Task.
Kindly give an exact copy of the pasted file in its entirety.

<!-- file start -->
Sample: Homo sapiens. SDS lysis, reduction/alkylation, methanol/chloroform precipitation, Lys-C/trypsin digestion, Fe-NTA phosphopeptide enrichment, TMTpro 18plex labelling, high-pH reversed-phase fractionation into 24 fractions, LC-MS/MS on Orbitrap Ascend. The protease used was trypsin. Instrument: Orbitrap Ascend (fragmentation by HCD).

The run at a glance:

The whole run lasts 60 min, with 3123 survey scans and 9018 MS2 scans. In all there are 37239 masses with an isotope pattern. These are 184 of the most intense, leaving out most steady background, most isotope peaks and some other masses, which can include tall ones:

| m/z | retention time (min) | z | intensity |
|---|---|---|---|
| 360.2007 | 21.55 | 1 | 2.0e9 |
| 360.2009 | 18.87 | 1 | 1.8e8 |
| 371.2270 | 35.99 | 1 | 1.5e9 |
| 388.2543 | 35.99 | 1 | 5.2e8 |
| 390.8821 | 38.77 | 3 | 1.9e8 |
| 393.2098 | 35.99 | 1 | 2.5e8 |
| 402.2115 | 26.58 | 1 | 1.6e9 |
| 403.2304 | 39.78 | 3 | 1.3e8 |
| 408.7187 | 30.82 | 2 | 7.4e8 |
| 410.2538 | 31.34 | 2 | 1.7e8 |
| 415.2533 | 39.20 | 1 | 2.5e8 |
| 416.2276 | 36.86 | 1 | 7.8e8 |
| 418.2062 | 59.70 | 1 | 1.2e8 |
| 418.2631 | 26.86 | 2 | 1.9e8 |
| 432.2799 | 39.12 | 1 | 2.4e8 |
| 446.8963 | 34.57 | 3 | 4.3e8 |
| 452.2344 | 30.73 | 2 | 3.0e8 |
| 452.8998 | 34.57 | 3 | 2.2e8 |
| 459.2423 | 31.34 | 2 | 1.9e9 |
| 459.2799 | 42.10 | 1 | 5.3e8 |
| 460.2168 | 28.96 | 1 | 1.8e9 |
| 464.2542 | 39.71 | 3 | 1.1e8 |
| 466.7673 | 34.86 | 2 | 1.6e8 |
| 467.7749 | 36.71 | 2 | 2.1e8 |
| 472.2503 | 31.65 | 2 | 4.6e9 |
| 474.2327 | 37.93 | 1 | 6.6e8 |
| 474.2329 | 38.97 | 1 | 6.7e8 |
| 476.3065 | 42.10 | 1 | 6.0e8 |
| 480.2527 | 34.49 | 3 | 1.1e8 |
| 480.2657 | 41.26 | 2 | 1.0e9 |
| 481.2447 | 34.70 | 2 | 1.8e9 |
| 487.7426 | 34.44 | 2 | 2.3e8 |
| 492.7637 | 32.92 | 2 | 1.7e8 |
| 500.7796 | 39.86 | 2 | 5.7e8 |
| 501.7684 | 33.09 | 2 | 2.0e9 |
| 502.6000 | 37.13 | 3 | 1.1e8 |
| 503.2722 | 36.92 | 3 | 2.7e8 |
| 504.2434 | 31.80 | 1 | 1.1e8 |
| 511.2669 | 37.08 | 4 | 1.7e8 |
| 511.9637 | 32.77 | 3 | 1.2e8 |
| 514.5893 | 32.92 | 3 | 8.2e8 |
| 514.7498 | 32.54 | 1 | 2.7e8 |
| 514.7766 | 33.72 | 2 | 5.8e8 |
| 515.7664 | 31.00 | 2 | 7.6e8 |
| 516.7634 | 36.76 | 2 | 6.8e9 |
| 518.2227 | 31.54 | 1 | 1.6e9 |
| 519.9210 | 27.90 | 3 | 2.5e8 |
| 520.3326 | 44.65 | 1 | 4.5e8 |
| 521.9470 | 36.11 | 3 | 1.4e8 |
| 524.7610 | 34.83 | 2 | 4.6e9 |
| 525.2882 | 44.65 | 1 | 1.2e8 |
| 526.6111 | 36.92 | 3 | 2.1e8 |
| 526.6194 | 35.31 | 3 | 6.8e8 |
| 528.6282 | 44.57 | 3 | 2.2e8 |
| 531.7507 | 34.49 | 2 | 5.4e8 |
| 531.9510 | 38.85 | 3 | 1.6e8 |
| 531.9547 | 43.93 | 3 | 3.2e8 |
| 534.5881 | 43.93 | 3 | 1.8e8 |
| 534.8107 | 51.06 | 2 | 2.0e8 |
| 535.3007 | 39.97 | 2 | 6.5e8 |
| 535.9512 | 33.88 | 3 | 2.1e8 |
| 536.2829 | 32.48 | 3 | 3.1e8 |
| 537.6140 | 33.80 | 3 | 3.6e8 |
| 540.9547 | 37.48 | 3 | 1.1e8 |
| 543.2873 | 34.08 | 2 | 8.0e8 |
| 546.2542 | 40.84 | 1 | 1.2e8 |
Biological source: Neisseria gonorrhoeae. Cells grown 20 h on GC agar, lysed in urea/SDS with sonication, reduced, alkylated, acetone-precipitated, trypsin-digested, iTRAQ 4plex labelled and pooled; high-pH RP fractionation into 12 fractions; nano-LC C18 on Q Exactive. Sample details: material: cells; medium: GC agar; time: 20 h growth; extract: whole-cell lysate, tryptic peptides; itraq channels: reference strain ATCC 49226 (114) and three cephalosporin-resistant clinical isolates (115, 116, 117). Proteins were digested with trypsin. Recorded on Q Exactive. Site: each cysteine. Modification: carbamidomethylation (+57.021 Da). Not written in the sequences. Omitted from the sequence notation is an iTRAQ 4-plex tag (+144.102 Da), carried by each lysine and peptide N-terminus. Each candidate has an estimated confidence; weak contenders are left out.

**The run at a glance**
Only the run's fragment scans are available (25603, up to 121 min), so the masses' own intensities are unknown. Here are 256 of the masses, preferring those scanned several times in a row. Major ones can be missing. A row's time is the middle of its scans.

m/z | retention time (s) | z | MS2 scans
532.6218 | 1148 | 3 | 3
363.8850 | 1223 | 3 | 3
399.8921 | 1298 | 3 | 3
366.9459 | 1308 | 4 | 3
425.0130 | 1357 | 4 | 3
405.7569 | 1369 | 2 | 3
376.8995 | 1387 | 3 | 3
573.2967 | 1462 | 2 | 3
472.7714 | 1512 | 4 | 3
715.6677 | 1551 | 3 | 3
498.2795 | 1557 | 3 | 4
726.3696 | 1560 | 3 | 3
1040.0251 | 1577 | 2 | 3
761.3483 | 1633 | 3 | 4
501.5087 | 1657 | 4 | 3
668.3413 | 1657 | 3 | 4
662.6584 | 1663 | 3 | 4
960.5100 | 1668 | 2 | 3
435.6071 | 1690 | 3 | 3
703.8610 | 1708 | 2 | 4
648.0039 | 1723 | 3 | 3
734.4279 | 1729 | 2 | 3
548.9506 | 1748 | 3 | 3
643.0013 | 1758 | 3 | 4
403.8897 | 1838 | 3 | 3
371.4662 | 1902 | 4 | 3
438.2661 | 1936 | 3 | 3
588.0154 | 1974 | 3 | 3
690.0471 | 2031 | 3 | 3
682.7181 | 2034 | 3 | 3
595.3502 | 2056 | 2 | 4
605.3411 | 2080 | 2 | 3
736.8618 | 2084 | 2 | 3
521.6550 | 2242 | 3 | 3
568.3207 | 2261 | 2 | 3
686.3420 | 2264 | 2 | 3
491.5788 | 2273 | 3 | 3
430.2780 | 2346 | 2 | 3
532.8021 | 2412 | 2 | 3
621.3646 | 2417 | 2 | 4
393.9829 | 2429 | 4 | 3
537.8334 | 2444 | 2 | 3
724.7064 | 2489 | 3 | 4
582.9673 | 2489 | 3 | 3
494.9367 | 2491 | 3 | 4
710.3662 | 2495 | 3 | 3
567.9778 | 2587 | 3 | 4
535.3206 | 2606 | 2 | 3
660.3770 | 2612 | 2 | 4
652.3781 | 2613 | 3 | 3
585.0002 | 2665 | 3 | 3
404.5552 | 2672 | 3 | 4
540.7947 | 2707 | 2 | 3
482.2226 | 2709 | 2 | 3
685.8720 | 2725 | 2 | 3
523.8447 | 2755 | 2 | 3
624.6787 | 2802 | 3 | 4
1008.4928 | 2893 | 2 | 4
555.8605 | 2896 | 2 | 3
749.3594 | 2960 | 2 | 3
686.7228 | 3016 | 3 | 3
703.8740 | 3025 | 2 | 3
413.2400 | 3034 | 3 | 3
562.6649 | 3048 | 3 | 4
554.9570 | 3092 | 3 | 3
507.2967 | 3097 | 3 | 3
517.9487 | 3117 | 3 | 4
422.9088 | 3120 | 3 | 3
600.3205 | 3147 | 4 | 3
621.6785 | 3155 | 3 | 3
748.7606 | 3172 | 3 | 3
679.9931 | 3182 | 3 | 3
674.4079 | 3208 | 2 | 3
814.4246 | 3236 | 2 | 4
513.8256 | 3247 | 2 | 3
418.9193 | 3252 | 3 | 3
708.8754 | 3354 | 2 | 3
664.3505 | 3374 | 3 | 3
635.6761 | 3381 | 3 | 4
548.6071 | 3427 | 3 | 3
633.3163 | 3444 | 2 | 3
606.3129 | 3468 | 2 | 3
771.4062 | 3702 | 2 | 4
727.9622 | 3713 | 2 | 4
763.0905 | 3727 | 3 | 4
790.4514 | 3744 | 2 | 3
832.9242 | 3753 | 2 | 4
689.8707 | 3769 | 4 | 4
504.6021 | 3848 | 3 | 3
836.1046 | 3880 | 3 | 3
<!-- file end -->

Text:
Sample: Homo sapiens. SDS lysis, reduction/alkylation, methanol/chloroform precipitation, Lys-C/trypsin digestion, Fe-NTA phosphopeptide enrichment, TMTpro 18plex labelling, high-pH reversed-phase fractionation into 24 fractions, LC-MS/MS on Orbitrap Ascend. The protease used was trypsin. Instrument: Orbitrap Ascend (fragmentation by HCD).

The run at a glance:

The whole run lasts 60 min, with 3123 survey scans and 9018 MS2 scans. In all there are 37239 masses with an isotope pattern. These are 184 of the most intense, leaving out most steady background, most isotope peaks and some other masses, which can include tall ones:

| m/z | retention time (min) | z | intensity |
|---|---|---|---|
| 360.2007 | 21.55 | 1 | 2.0e9 |
| 360.2009 | 18.87 | 1 | 1.8e8 |
| 371.2270 | 35.99 | 1 | 1.5e9 |
| 388.2543 | 35.99 | 1 | 5.2e8 |
| 390.8821 | 38.77 | 3 | 1.9e8 |
| 393.2098 | 35.99 | 1 | 2.5e8 |
| 402.2115 | 26.58 | 1 | 1.6e9 |
| 403.2304 | 39.78 | 3 | 1.3e8 |
| 408.7187 | 30.82 | 2 | 7.4e8 |
| 410.2538 | 31.34 | 2 | 1.7e8 |
| 415.2533 | 39.20 | 1 | 2.5e8 |
| 416.2276 | 36.86 | 1 | 7.8e8 |
| 418.2062 | 59.70 | 1 | 1.2e8 |
| 418.2631 | 26.86 | 2 | 1.9e8 |
| 432.2799 | 39.12 | 1 | 2.4e8 |
| 446.8963 | 34.57 | 3 | 4.3e8 |
| 452.2344 | 30.73 | 2 | 3.0e8 |
| 452.8998 | 34.57 | 3 | 2.2e8 |
| 459.2423 | 31.34 | 2 | 1.9e9 |
| 459.2799 | 42.10 | 1 | 5.3e8 |
| 460.2168 | 28.96 | 1 | 1.8e9 |
| 464.2542 | 39.71 | 3 | 1.1e8 |
| 466.7673 | 34.86 | 2 | 1.6e8 |
| 467.7749 | 36.71 | 2 | 2.1e8 |
| 472.2503 | 31.65 | 2 | 4.6e9 |
| 474.2327 | 37.93 | 1 | 6.6e8 |
| 474.2329 | 38.97 | 1 | 6.7e8 |
| 476.3065 | 42.10 | 1 | 6.0e8 |
| 480.2527 | 34.49 | 3 | 1.1e8 |
| 480.2657 | 41.26 | 2 | 1.0e9 |
| 481.2447 | 34.70 | 2 | 1.8e9 |
| 487.7426 | 34.44 | 2 | 2.3e8 |
| 492.7637 | 32.92 | 2 | 1.7e8 |
| 500.7796 | 39.86 | 2 | 5.7e8 |
| 501.7684 | 33.09 | 2 | 2.0e9 |
| 502.6000 | 37.13 | 3 | 1.1e8 |
| 503.2722 | 36.92 | 3 | 2.7e8 |
| 504.2434 | 31.80 | 1 | 1.1e8 |
| 511.2669 | 37.08 | 4 | 1.7e8 |
| 511.9637 | 32.77 | 3 | 1.2e8 |
| 514.5893 | 32.92 | 3 | 8.2e8 |
| 514.7498 | 32.54 | 1 | 2.7e8 |
| 514.7766 | 33.72 | 2 | 5.8e8 |
| 515.7664 | 31.00 | 2 | 7.6e8 |
| 516.7634 | 36.76 | 2 | 6.8e9 |
| 518.2227 | 31.54 | 1 | 1.6e9 |
| 519.9210 | 27.90 | 3 | 2.5e8 |
| 520.3326 | 44.65 | 1 | 4.5e8 |
| 521.9470 | 36.11 | 3 | 1.4e8 |
| 524.7610 | 34.83 | 2 | 4.6e9 |
| 525.2882 | 44.65 | 1 | 1.2e8 |
| 526.6111 | 36.92 | 3 | 2.1e8 |
| 526.6194 | 35.31 | 3 | 6.8e8 |
| 528.6282 | 44.57 | 3 | 2.2e8 |
| 531.7507 | 34.49 | 2 | 5.4e8 |
| 531.9510 | 38.85 | 3 | 1.6e8 |
| 531.9547 | 43.93 | 3 | 3.2e8 |
| 534.5881 | 43.93 | 3 | 1.8e8 |
| 534.8107 | 51.06 | 2 | 2.0e8 |
| 535.3007 | 39.97 | 2 | 6.5e8 |
| 535.9512 | 33.88 | 3 | 2.1e8 |
| 536.2829 | 32.48 | 3 | 3.1e8 |
| 537.6140 | 33.80 | 3 | 3.6e8 |
| 540.9547 | 37.48 | 3 | 1.1e8 |
| 543.2873 | 34.08 | 2 | 8.0e8 |
| 546.2542 | 40.84 | 1 | 1.2e8 |
Biological source: Neisseria gonorrhoeae. Cells grown 20 h on GC agar, lysed in urea/SDS with sonication, reduced, alkylated, acetone-precipitated, trypsin-digested, iTRAQ 4plex labelled and pooled; high-pH RP fractionation into 12 fractions; nano-LC C18 on Q Exactive. Sample details: material: cells; medium: GC agar; time: 20 h growth; extract: whole-cell lysate, tryptic peptides; itraq channels: reference strain ATCC 49226 (114) and three cephalosporin-resistant clinical isolates (115, 116, 117). Proteins were digested with trypsin. Recorded on Q Exactive. Site: each cysteine. Modification: carbamidomethylation (+57.021 Da). Not written in the sequences. Omitted from the sequence notation is an iTRAQ 4-plex tag (+144.102 Da), carried by each lysine and peptide N-terminus. Each candidate has an estimated confidence; weak contenders are left out.

**The run at a glance**
Only the run's fragment scans are available (25603, up to 121 min), so the masses' own intensities are unknown. Here are 256 of the masses, preferring those scanned several times in a row. Major ones can be missing. A row's time is the middle of its scans.

m/z | retention time (s) | z | MS2 scans
532.6218 | 1148 | 3 | 3
363.8850 | 1223 | 3 | 3
399.8921 | 1298 | 3 | 3
366.9459 | 1308 | 4 | 3
425.0130 | 1357 | 4 | 3
405.7569 | 1369 | 2 | 3
376.8995 | 1387 | 3 | 3
573.2967 | 1462 | 2 | 3
472.7714 | 1512 | 4 | 3
715.6677 | 1551 | 3 | 3
498.2795 | 1557 | 3 | 4
726.3696 | 1560 | 3 | 3
1040.0251 | 1577 | 2 | 3
761.3483 | 1633 | 3 | 4
501.5087 | 1657 | 4 | 3
668.3413 | 1657 | 3 | 4
662.6584 | 1663 | 3 | 4
960.5100 | 1668 | 2 | 3
435.6071 | 1690 | 3 | 3
703.8610 | 1708 | 2 | 4
648.0039 | 1723 | 3 | 3
734.4279 | 1729 | 2 | 3
548.9506 | 1748 | 3 | 3
643.0013 | 1758 | 3 | 4
403.8897 | 1838 | 3 | 3
371.4662 | 1902 | 4 | 3
438.2661 | 1936 | 3 | 3
588.0154 | 1974 | 3 | 3
690.0471 | 2031 | 3 | 3
682.7181 | 2034 | 3 | 3
595.3502 | 2056 | 2 | 4
605.3411 | 2080 | 2 | 3
736.8618 | 2084 | 2 | 3
521.6550 | 2242 | 3 | 3
568.3207 | 2261 | 2 | 3
686.3420 | 2264 | 2 | 3
491.5788 | 2273 | 3 | 3
430.2780 | 2346 | 2 | 3
532.8021 | 2412 | 2 | 3
621.3646 | 2417 | 2 | 4
393.9829 | 2429 | 4 | 3
537.8334 | 2444 | 2 | 3
724.7064 | 2489 | 3 | 4
582.9673 | 2489 | 3 | 3
494.9367 | 2491 | 3 | 4
710.3662 | 2495 | 3 | 3
567.9778 | 2587 | 3 | 4
535.3206 | 2606 | 2 | 3
660.3770 | 2612 | 2 | 4
652.3781 | 2613 | 3 | 3
585.0002 | 2665 | 3 | 3
404.5552 | 2672 | 3 | 4
540.7947 | 2707 | 2 | 3
482.2226 | 2709 | 2 | 3
685.8720 | 2725 | 2 | 3
523.8447 | 2755 | 2 | 3
624.6787 | 2802 | 3 | 4
1008.4928 | 2893 | 2 | 4
555.8605 | 2896 | 2 | 3
749.3594 | 2960 | 2 | 3
686.7228 | 3016 | 3 | 3
703.8740 | 3025 | 2 | 3
413.2400 | 3034 | 3 | 3
562.6649 | 3048 | 3 | 4
554.9570 | 3092 | 3 | 3
507.2967 | 3097 | 3 | 3
517.9487 | 3117 | 3 | 4
422.9088 | 3120 | 3 | 3
600.3205 | 3147 | 4 | 3
621.6785 | 3155 | 3 | 3
748.7606 | 3172 | 3 | 3
679.9931 | 3182 | 3 | 3
674.4079 | 3208 | 2 | 3
814.4246 | 3236 | 2 | 4
513.8256 | 3247 | 2 | 3
418.9193 | 3252 | 3 | 3
708.8754 | 3354 | 2 | 3
664.3505 | 3374 | 3 | 3
635.6761 | 3381 | 3 | 4
548.6071 | 3427 | 3 | 3
633.3163 | 3444 | 2 | 3
606.3129 | 3468 | 2 | 3
771.4062 | 3702 | 2 | 4
727.9622 | 3713 | 2 | 4
763.0905 | 3727 | 3 | 4
790.4514 | 3744 | 2 | 3
832.9242 | 3753 | 2 | 4
689.8707 | 3769 | 4 | 4
504.6021 | 3848 | 3 | 3
836.1046 | 3880 | 3 | 3